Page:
2. I am stunned to what you said that “AVOID MAKING THEM PERFECT.” Indeed, many thinks that a perfect video game character is what attracts most player. Unluckily, they are wrong to such way of thinking.

    Like

  3. micorobin says:

    Make them OP and not nerfed them. What I mean is do not nerfed people just to make others look cool. I know this is video games but I see this problem everywhere. An example would be BATMAN in both games and series depictions,

    Like

  4. luffyzorro2012 says:

    The latest HITMAN is good because they HUMANIZE Agent 47. That aspect really gets me and he is superhuman to boot.

    Like

  5. Alma Maym says:

    I agree. Exaggerating a character design can make them look more iconic, interesting, and cute too. I am also a fun of Mickey Mouse and Pikachu.

    Like

  6. Mau says:

    Interesting post Rin! It made me think what makes me choose a character among others. Unfortunately, I do think the characters has to be appealing visually. Most people are drawn to bad-ass looking characters with awesome/quirky costumes and weapons. Or maybe it also depends on the genre of the game?

    Like

  7. valine13 says:

    Agree with all this. Have to think it through with something you really really like to have as a character. Putting it into life.

    Like

  8. darkkvader says:

    It may really take years to do it but its gonna be worth it with these points followed. Nice!

    Like

  9. I love characters that have a backstory and especially when they aren’t created so perfect. Gives a factor that I can relate to the character and appreciate their story!

    Like

  10. garymick344 says:

    This all sounds so easy on paper but designing a character is almost impossible nowadays, what with all the heroes and heroines introduced by countless video games over the years. You can come up with an original design but you’ll still have to figure out his or her backstory… and I bet you’ll probably end up replicating some other character’s history, too. #RealTalk

    Like

  11. irabrady44 says:

    Some great tips you have here, Rin! Game devs, take note! 😀

    Like

  12. Chatingale says:

    Yes, I agree with what you have said here. I enjoy characters which I can relate to which is like seeing yourself in them.

    Like

  13. Amanda says:

    Nice info. I agree for not making them too perfect. Although they’re just a character, its fun to have some kind of relation with them 😉

    Like

  14. P Siason says:

    Characters should really have interesting backstories so that the players can understand and relate to the characters they choose. It’s not just how they look like but rather how players relate to their stories. The colors that make up the appearance of the character are also essential in capturing the eyes of the players.

    Like

  15. roberachi says:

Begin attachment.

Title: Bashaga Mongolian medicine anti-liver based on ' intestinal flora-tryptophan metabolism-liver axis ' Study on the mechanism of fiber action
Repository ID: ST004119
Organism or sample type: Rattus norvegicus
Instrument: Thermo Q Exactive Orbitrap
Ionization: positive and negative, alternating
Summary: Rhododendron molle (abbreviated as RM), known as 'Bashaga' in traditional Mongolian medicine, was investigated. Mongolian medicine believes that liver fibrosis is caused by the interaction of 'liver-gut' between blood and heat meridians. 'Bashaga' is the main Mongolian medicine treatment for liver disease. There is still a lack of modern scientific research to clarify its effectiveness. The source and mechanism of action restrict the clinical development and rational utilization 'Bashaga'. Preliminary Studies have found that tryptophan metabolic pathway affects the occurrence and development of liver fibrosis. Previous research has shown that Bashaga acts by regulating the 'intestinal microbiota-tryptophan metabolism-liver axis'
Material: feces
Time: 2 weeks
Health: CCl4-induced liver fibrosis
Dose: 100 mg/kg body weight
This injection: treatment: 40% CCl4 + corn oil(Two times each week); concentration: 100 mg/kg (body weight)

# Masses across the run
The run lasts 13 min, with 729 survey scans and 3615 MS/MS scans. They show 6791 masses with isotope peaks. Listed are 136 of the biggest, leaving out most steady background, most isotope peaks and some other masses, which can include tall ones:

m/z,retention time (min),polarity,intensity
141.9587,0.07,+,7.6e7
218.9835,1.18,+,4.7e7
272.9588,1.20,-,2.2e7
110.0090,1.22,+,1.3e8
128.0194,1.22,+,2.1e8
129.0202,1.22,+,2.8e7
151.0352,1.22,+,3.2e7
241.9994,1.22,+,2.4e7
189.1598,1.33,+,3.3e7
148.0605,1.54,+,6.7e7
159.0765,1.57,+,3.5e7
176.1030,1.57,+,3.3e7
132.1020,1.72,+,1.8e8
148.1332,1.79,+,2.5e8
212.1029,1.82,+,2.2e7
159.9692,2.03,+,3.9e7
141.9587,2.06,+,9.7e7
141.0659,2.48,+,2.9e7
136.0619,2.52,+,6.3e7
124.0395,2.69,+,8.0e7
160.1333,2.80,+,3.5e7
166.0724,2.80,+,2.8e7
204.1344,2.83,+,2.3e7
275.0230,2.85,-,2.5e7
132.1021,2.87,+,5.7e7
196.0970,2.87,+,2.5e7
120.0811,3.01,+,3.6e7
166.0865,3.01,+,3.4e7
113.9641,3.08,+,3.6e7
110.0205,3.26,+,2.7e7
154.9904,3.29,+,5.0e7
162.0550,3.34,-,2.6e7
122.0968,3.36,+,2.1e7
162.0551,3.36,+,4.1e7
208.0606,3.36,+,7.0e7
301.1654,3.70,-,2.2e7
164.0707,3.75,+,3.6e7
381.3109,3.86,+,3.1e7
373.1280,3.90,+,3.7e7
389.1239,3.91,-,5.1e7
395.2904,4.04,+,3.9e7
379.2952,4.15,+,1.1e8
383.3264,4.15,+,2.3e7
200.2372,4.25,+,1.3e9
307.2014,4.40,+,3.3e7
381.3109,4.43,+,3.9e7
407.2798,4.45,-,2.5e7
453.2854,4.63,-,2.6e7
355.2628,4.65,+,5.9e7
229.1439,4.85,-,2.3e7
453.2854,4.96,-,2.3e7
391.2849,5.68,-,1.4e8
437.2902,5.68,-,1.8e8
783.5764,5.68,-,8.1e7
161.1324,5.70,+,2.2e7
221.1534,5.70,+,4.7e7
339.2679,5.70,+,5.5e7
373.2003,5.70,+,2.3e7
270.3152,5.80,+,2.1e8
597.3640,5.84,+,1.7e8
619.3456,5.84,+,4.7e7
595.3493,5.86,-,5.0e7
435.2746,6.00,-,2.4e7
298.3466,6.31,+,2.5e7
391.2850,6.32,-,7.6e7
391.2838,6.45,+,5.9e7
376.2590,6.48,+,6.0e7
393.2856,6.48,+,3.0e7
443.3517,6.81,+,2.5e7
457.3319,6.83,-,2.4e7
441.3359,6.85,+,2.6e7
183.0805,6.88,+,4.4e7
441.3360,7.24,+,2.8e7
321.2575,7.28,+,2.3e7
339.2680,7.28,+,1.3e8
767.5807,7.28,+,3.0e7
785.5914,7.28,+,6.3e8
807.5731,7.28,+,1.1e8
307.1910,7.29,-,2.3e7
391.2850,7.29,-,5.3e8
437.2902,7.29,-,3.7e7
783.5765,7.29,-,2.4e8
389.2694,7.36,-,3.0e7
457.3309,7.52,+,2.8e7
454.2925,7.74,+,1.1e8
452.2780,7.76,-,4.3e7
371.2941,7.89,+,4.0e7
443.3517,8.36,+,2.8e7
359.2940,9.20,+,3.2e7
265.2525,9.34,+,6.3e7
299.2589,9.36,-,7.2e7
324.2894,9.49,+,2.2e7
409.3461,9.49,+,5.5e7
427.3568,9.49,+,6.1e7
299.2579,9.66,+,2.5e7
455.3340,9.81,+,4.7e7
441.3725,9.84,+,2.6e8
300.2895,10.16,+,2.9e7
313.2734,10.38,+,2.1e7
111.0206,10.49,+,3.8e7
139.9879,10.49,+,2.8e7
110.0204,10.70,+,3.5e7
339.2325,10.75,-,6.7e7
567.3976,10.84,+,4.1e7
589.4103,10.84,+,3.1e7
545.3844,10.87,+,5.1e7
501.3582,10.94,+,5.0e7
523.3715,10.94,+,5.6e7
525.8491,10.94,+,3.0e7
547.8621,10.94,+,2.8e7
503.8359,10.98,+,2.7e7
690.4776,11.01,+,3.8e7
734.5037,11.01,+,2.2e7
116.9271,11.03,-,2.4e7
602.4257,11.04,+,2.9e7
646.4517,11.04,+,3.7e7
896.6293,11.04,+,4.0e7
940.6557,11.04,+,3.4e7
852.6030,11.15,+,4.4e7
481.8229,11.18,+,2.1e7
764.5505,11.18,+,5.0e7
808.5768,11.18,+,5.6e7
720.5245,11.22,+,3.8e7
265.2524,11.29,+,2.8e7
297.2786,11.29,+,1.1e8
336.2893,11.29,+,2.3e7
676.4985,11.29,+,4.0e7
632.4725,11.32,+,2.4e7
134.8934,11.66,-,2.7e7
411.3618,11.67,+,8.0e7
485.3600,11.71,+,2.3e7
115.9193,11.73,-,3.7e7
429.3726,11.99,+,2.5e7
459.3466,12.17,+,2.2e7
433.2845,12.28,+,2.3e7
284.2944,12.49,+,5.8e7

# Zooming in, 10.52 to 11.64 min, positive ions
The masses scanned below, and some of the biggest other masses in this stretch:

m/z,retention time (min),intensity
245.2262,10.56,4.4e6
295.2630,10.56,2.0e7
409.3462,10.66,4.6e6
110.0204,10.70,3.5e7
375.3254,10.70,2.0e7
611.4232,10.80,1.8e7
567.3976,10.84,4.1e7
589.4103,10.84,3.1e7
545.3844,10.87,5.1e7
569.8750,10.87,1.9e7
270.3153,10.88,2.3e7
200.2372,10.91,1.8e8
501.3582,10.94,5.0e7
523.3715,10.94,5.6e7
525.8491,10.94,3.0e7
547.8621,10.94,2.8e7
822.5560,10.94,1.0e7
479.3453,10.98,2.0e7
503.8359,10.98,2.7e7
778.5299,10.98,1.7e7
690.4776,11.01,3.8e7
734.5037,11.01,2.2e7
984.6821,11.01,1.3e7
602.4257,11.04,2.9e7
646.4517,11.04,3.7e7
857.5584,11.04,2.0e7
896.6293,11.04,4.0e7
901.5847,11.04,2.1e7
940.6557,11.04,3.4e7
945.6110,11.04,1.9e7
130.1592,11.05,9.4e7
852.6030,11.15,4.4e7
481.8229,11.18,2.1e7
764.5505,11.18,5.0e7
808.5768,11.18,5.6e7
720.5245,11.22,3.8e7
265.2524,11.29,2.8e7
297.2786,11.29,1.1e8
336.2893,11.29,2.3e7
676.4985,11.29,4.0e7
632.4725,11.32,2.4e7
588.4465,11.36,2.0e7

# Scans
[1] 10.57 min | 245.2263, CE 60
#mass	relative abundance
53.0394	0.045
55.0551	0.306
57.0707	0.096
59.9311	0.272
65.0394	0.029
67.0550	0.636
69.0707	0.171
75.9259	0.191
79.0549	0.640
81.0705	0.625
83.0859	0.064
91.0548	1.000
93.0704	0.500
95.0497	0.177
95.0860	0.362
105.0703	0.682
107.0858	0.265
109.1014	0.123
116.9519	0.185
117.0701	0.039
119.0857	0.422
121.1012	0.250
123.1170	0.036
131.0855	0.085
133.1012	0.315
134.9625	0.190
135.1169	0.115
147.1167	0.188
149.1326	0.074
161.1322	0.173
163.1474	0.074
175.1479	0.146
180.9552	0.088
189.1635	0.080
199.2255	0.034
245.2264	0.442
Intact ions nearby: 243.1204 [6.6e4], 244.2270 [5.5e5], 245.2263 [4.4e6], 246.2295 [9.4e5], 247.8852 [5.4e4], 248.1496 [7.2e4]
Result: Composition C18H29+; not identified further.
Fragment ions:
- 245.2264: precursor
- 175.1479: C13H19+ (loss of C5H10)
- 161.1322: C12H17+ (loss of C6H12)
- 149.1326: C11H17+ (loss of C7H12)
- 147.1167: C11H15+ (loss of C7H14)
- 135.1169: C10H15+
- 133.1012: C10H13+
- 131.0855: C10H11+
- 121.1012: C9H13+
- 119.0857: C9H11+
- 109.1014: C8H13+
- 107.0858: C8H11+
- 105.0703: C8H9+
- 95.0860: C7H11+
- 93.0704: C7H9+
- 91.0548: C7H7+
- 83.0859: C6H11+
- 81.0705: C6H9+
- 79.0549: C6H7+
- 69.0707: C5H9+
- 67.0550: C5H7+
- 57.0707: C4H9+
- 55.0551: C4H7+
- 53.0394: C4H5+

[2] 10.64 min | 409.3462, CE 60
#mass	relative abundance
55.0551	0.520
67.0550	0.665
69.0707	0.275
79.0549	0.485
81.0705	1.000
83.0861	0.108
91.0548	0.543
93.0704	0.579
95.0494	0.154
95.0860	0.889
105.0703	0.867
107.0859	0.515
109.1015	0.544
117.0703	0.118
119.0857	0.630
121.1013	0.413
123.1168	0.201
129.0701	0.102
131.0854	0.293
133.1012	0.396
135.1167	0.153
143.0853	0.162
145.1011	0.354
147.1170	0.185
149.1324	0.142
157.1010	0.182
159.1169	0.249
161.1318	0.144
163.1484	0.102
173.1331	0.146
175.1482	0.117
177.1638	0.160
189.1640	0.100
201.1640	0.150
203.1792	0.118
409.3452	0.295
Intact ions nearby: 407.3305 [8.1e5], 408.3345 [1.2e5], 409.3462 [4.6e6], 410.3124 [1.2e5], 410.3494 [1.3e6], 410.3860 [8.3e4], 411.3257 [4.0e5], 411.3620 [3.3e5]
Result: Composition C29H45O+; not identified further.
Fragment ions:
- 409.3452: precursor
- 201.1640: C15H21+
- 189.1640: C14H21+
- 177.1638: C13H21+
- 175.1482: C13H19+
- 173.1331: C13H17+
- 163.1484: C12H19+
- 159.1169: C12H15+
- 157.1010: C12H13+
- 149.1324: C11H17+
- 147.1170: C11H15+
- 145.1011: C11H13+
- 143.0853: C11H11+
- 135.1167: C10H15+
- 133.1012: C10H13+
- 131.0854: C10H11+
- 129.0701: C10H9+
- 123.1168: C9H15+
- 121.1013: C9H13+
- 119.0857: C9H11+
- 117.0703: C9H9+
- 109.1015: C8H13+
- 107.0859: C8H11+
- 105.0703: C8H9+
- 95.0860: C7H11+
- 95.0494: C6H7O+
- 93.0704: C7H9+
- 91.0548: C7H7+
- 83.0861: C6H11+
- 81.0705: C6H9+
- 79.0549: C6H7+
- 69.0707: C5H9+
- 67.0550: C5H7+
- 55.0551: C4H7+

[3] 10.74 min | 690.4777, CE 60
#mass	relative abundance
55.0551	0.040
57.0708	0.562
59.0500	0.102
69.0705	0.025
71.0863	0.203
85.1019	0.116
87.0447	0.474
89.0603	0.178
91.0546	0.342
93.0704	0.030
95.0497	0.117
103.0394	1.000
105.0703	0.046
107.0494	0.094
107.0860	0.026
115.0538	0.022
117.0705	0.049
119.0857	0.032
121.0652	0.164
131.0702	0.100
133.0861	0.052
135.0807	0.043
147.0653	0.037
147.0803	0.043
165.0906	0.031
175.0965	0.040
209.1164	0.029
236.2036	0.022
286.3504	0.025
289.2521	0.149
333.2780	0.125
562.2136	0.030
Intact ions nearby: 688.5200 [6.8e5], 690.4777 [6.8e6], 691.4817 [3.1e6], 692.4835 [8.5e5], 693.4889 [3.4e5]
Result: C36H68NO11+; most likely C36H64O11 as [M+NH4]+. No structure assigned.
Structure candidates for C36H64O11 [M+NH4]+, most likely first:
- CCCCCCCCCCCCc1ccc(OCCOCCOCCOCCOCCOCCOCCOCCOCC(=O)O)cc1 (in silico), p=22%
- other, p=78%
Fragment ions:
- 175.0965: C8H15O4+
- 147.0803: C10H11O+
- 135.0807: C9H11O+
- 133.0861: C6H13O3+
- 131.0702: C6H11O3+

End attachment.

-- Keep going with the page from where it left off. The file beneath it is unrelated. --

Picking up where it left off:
I love your ideas about not making the characters perfect, many a times developers make perfect characters that the gamers tend not to relate to because they are too perfect-non human. Also the background story is very important for the characters and it must be a flowing background story i.e. doesn’t change in every chapter or new version of the game. Nice piece.

    Like

  16. decipherlove says:

    I Agree to the idea of creating a good Backstory take for example Cj from GTA he couldve been just another Gangsta in another Game but some Girl Gamers like the idea of humanizing the character, because of the excerpts from the Game We understood that he was doing all those things for something and he needed to build his reputation again in his turf.

    Like

  17. mchesk16 says:

    Very solid points. People want a well-rounded character they can relate to; not a bubble gum perfect entity with annoying catch phrases. Thanks for the read!

    Like

  18. elisemenezes says:

    I agree with this one. When playing a game, having a character that you like and can relate to is an important part of the overall gaming experience. Great job on this article!

    Like

  19. gayanag says:

    I like this point EXAGGERATE CERTAIN CHARACTERISTICS. Most of the characters in video games possess some kind of unusual characteristics which will make them interesting to the users. Creating a backstory is something interesting which I have not heard before. Nice writeup.

    Like

  20. This is very timely topic. I am no game creator but I love articles like these. Keep them coming!!!

    Like

  21. amaterasu123 says:

    The story says it all. It sets the tone it can either make or break a character. Just look at the greats like Goku & Superman.

    Like

  22. rob3rtow says:

    A good backstory may be crucial but I like how some games put in a ton of character development for some of their protagonists. If you don’t want the face of the video game franchise to be linear, it pays to have him/her go through some form of maturity/growth.

    Like

  23. hals3y says:

    My game developer friends will defo find these food for thought useful! Thanks for these tips, Rin!

    Like

  24. chinodc1 says:

    Creating a backstory for a character is very important. It defines them in people’s heads.

    Like

  25. A unique trait or physical asset of a character is definitely needed. It’s for people to know instantly the name of the character when they see them.

    Like

  26. I agree to all tips in this article especially Number 1 and Number 5. First of all, don’t make your character too perfect because it will make the viewers bored because they know that he/she will win anyway. Make it more like human, like Son Goku who gets stronger after every battle. Then, Number 5 is exaggerate some characters. In this way, he/she will become lovable and it will leave a mark to the viewers.

    Like